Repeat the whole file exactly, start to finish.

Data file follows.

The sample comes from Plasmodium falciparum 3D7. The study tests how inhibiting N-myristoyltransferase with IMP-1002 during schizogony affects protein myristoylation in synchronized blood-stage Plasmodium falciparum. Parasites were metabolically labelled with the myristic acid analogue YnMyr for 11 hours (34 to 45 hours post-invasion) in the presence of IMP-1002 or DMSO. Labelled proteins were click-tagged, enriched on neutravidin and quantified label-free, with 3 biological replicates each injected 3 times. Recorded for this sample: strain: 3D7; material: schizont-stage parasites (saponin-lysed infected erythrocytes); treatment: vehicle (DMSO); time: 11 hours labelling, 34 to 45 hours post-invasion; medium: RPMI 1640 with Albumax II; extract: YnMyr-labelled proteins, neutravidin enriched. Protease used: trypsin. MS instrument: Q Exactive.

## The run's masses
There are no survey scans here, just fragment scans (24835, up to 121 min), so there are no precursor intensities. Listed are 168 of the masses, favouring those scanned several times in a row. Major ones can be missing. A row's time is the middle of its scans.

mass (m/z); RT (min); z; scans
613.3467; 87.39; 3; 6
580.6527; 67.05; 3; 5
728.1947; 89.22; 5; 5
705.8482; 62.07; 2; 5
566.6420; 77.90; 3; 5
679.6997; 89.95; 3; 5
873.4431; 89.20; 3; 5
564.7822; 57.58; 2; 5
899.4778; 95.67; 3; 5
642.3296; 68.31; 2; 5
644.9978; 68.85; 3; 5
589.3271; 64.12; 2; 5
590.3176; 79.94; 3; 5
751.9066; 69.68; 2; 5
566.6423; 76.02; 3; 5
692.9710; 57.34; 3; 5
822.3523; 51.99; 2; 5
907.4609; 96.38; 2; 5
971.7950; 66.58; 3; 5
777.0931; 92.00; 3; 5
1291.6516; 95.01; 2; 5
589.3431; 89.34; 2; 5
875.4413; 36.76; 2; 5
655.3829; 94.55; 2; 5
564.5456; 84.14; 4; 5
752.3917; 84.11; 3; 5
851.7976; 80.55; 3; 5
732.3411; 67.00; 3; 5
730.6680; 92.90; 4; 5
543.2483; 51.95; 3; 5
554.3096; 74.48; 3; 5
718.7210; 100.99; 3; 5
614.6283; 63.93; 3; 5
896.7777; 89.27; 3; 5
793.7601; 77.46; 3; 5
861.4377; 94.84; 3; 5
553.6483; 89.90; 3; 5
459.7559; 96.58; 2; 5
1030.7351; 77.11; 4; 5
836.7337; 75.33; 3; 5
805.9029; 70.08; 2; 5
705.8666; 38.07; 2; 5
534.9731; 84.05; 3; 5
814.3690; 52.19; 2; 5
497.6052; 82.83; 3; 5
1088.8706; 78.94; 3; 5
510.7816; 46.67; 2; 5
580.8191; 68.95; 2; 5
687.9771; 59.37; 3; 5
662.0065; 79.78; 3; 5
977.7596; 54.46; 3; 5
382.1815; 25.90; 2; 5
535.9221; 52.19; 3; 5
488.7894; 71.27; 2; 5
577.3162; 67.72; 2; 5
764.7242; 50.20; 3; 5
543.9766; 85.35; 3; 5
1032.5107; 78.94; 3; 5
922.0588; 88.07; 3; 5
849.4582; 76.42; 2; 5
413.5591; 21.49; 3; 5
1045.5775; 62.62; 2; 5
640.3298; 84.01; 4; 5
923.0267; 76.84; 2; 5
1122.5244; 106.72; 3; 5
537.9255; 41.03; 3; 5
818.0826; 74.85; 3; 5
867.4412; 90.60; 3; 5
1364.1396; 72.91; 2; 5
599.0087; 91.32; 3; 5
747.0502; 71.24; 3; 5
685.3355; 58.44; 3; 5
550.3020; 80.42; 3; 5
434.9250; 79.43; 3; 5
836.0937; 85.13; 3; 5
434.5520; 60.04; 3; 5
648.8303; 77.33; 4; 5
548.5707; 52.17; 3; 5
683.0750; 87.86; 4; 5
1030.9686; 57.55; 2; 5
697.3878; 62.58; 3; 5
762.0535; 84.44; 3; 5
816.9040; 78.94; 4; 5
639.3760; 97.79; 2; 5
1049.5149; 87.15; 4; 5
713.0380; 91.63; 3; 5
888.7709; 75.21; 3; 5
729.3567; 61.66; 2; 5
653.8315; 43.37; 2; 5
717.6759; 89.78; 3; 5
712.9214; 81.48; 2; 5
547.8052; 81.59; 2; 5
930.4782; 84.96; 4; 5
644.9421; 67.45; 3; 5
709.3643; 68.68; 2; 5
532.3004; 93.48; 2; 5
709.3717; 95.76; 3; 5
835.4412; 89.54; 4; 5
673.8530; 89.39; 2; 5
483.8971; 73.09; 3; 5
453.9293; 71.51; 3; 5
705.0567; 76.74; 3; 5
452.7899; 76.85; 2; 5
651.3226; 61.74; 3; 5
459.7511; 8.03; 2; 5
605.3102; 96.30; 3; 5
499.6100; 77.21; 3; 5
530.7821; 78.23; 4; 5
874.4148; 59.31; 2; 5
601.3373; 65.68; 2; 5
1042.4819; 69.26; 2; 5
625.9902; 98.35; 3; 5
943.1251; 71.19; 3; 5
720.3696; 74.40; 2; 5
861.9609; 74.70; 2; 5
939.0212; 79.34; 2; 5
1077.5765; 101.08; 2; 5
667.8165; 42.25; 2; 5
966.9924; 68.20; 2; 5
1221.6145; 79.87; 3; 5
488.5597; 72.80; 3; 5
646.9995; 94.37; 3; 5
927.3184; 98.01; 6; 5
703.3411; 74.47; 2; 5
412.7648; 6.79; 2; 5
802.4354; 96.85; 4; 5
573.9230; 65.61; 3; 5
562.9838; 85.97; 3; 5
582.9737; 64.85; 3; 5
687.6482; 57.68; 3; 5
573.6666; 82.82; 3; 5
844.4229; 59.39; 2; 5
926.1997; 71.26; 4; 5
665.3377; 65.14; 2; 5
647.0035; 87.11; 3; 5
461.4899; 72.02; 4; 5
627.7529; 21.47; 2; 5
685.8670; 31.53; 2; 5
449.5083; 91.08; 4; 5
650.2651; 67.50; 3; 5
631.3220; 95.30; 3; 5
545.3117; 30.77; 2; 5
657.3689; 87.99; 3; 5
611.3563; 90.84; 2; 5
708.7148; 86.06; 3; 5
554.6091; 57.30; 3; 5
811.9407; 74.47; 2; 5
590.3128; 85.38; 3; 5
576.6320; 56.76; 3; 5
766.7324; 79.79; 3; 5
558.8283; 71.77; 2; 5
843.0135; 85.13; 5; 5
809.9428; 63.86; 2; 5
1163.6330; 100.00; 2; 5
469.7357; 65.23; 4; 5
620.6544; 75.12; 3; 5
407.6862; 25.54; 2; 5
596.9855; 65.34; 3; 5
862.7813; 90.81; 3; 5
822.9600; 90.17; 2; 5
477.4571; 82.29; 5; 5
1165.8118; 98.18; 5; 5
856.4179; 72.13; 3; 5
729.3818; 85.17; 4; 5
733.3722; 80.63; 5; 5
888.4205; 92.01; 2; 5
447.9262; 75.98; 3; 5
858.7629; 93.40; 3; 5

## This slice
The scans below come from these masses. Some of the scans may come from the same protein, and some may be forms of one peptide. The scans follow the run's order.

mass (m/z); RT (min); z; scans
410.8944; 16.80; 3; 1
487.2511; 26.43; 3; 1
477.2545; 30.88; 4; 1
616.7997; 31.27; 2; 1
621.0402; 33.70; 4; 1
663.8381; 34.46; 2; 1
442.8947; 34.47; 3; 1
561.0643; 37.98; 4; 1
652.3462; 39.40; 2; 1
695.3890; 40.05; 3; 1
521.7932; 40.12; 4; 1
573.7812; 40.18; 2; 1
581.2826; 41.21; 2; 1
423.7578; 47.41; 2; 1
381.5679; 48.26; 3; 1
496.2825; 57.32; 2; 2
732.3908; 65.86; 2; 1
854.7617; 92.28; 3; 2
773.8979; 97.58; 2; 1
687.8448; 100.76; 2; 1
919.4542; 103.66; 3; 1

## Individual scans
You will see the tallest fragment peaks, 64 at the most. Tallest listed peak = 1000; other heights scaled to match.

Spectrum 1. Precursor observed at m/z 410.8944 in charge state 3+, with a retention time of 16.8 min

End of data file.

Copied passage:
The sample comes from Plasmodium falciparum 3D7. The study tests how inhibiting N-myristoyltransferase with IMP-1002 during schizogony affects protein myristoylation in synchronized blood-stage Plasmodium falciparum. Parasites were metabolically labelled with the myristic acid analogue YnMyr for 11 hours (34 to 45 hours post-invasion) in the presence of IMP-1002 or DMSO. Labelled proteins were click-tagged, enriched on neutravidin and quantified label-free, with 3 biological replicates each injected 3 times. Recorded for this sample: strain: 3D7; material: schizont-stage parasites (saponin-lysed infected erythrocytes); treatment: vehicle (DMSO); time: 11 hours labelling, 34 to 45 hours post-invasion; medium: RPMI 1640 with Albumax II; extract: YnMyr-labelled proteins, neutravidin enriched. Protease used: trypsin. MS instrument: Q Exactive.

## The run's masses
There are no survey scans here, just fragment scans (24835, up to 121 min), so there are no precursor intensities. Listed are 168 of the masses, favouring those scanned several times in a row. Major ones can be missing. A row's time is the middle of its scans.

mass (m/z); RT (min); z; scans
613.3467; 87.39; 3; 6
580.6527; 67.05; 3; 5
728.1947; 89.22; 5; 5
705.8482; 62.07; 2; 5
566.6420; 77.90; 3; 5
679.6997; 89.95; 3; 5
873.4431; 89.20; 3; 5
564.7822; 57.58; 2; 5
899.4778; 95.67; 3; 5
642.3296; 68.31; 2; 5
644.9978; 68.85; 3; 5
589.3271; 64.12; 2; 5
590.3176; 79.94; 3; 5
751.9066; 69.68; 2; 5
566.6423; 76.02; 3; 5
692.9710; 57.34; 3; 5
822.3523; 51.99; 2; 5
907.4609; 96.38; 2; 5
971.7950; 66.58; 3; 5
777.0931; 92.00; 3; 5
1291.6516; 95.01; 2; 5
589.3431; 89.34; 2; 5
875.4413; 36.76; 2; 5
655.3829; 94.55; 2; 5
564.5456; 84.14; 4; 5
752.3917; 84.11; 3; 5
851.7976; 80.55; 3; 5
732.3411; 67.00; 3; 5
730.6680; 92.90; 4; 5
543.2483; 51.95; 3; 5
554.3096; 74.48; 3; 5
718.7210; 100.99; 3; 5
614.6283; 63.93; 3; 5
896.7777; 89.27; 3; 5
793.7601; 77.46; 3; 5
861.4377; 94.84; 3; 5
553.6483; 89.90; 3; 5
459.7559; 96.58; 2; 5
1030.7351; 77.11; 4; 5
836.7337; 75.33; 3; 5
805.9029; 70.08; 2; 5
705.8666; 38.07; 2; 5
534.9731; 84.05; 3; 5
814.3690; 52.19; 2; 5
497.6052; 82.83; 3; 5
1088.8706; 78.94; 3; 5
510.7816; 46.67; 2; 5
580.8191; 68.95; 2; 5
687.9771; 59.37; 3; 5
662.0065; 79.78; 3; 5
977.7596; 54.46; 3; 5
382.1815; 25.90; 2; 5
535.9221; 52.19; 3; 5
488.7894; 71.27; 2; 5
577.3162; 67.72; 2; 5
764.7242; 50.20; 3; 5
543.9766; 85.35; 3; 5
1032.5107; 78.94; 3; 5
922.0588; 88.07; 3; 5
849.4582; 76.42; 2; 5
413.5591; 21.49; 3; 5
1045.5775; 62.62; 2; 5
640.3298; 84.01; 4; 5
923.0267; 76.84; 2; 5
1122.5244; 106.72; 3; 5
537.9255; 41.03; 3; 5
818.0826; 74.85; 3; 5
867.4412; 90.60; 3; 5
1364.1396; 72.91; 2; 5
599.0087; 91.32; 3; 5
747.0502; 71.24; 3; 5
685.3355; 58.44; 3; 5
550.3020; 80.42; 3; 5
434.9250; 79.43; 3; 5
836.0937; 85.13; 3; 5
434.5520; 60.04; 3; 5
648.8303; 77.33; 4; 5
548.5707; 52.17; 3; 5
683.0750; 87.86; 4; 5
1030.9686; 57.55; 2; 5
697.3878; 62.58; 3; 5
762.0535; 84.44; 3; 5
816.9040; 78.94; 4; 5
639.3760; 97.79; 2; 5
1049.5149; 87.15; 4; 5
713.0380; 91.63; 3; 5
888.7709; 75.21; 3; 5
729.3567; 61.66; 2; 5
653.8315; 43.37; 2; 5
717.6759; 89.78; 3; 5
712.9214; 81.48; 2; 5
547.8052; 81.59; 2; 5
930.4782; 84.96; 4; 5
644.9421; 67.45; 3; 5
709.3643; 68.68; 2; 5
532.3004; 93.48; 2; 5
709.3717; 95.76; 3; 5
835.4412; 89.54; 4; 5
673.8530; 89.39; 2; 5
483.8971; 73.09; 3; 5
453.9293; 71.51; 3; 5
705.0567; 76.74; 3; 5
452.7899; 76.85; 2; 5
651.3226; 61.74; 3; 5
459.7511; 8.03; 2; 5
605.3102; 96.30; 3; 5
499.6100; 77.21; 3; 5
530.7821; 78.23; 4; 5
874.4148; 59.31; 2; 5
601.3373; 65.68; 2; 5
1042.4819; 69.26; 2; 5
625.9902; 98.35; 3; 5
943.1251; 71.19; 3; 5
720.3696; 74.40; 2; 5
861.9609; 74.70; 2; 5
939.0212; 79.34; 2; 5
1077.5765; 101.08; 2; 5
667.8165; 42.25; 2; 5
966.9924; 68.20; 2; 5
1221.6145; 79.87; 3; 5
488.5597; 72.80; 3; 5
646.9995; 94.37; 3; 5
927.3184; 98.01; 6; 5
703.3411; 74.47; 2; 5
412.7648; 6.79; 2; 5
802.4354; 96.85; 4; 5
573.9230; 65.61; 3; 5
562.9838; 85.97; 3; 5
582.9737; 64.85; 3; 5
687.6482; 57.68; 3; 5
573.6666; 82.82; 3; 5
844.4229; 59.39; 2; 5
926.1997; 71.26; 4; 5
665.3377; 65.14; 2; 5
647.0035; 87.11; 3; 5
461.4899; 72.02; 4; 5
627.7529; 21.47; 2; 5
685.8670; 31.53; 2; 5
449.5083; 91.08; 4; 5
650.2651; 67.50; 3; 5
631.3220; 95.30; 3; 5
545.3117; 30.77; 2; 5
657.3689; 87.99; 3; 5
611.3563; 90.84; 2; 5
708.7148; 86.06; 3; 5
554.6091; 57.30; 3; 5
811.9407; 74.47; 2; 5
590.3128; 85.38; 3; 5
576.6320; 56.76; 3; 5
766.7324; 79.79; 3; 5
558.8283; 71.77; 2; 5
843.0135; 85.13; 5; 5
809.9428; 63.86; 2; 5
1163.6330; 100.00; 2; 5
469.7357; 65.23; 4; 5
620.6544; 75.12; 3; 5
407.6862; 25.54; 2; 5
596.9855; 65.34; 3; 5
862.7813; 90.81; 3; 5
822.9600; 90.17; 2; 5
477.4571; 82.29; 5; 5
1165.8118; 98.18; 5; 5
856.4179; 72.13; 3; 5
729.3818; 85.17; 4; 5
733.3722; 80.63; 5; 5
888.4205; 92.01; 2; 5
447.9262; 75.98; 3; 5
858.7629; 93.40; 3; 5

## This slice
The scans below come from these masses. Some of the scans may come from the same protein, and some may be forms of one peptide. The scans follow the run's order.

mass (m/z); RT (min); z; scans
410.8944; 16.80; 3; 1
487.2511; 26.43; 3; 1
477.2545; 30.88; 4; 1
616.7997; 31.27; 2; 1
621.0402; 33.70; 4; 1
663.8381; 34.46; 2; 1
442.8947; 34.47; 3; 1
561.0643; 37.98; 4; 1
652.3462; 39.40; 2; 1
695.3890; 40.05; 3; 1
521.7932; 40.12; 4; 1
573.7812; 40.18; 2; 1
581.2826; 41.21; 2; 1
423.7578; 47.41; 2; 1
381.5679; 48.26; 3; 1
496.2825; 57.32; 2; 2
732.3908; 65.86; 2; 1
854.7617; 92.28; 3; 2
773.8979; 97.58; 2; 1
687.8448; 100.76; 2; 1
919.4542; 103.66; 3; 1

## Individual scans
You will see the tallest fragment peaks, 64 at the most. Tallest listed peak = 1000; other heights scaled to match.

Spectrum 1. Precursor observed at m/z 410.8944 in charge state 3+, with a retention time of 16.8 min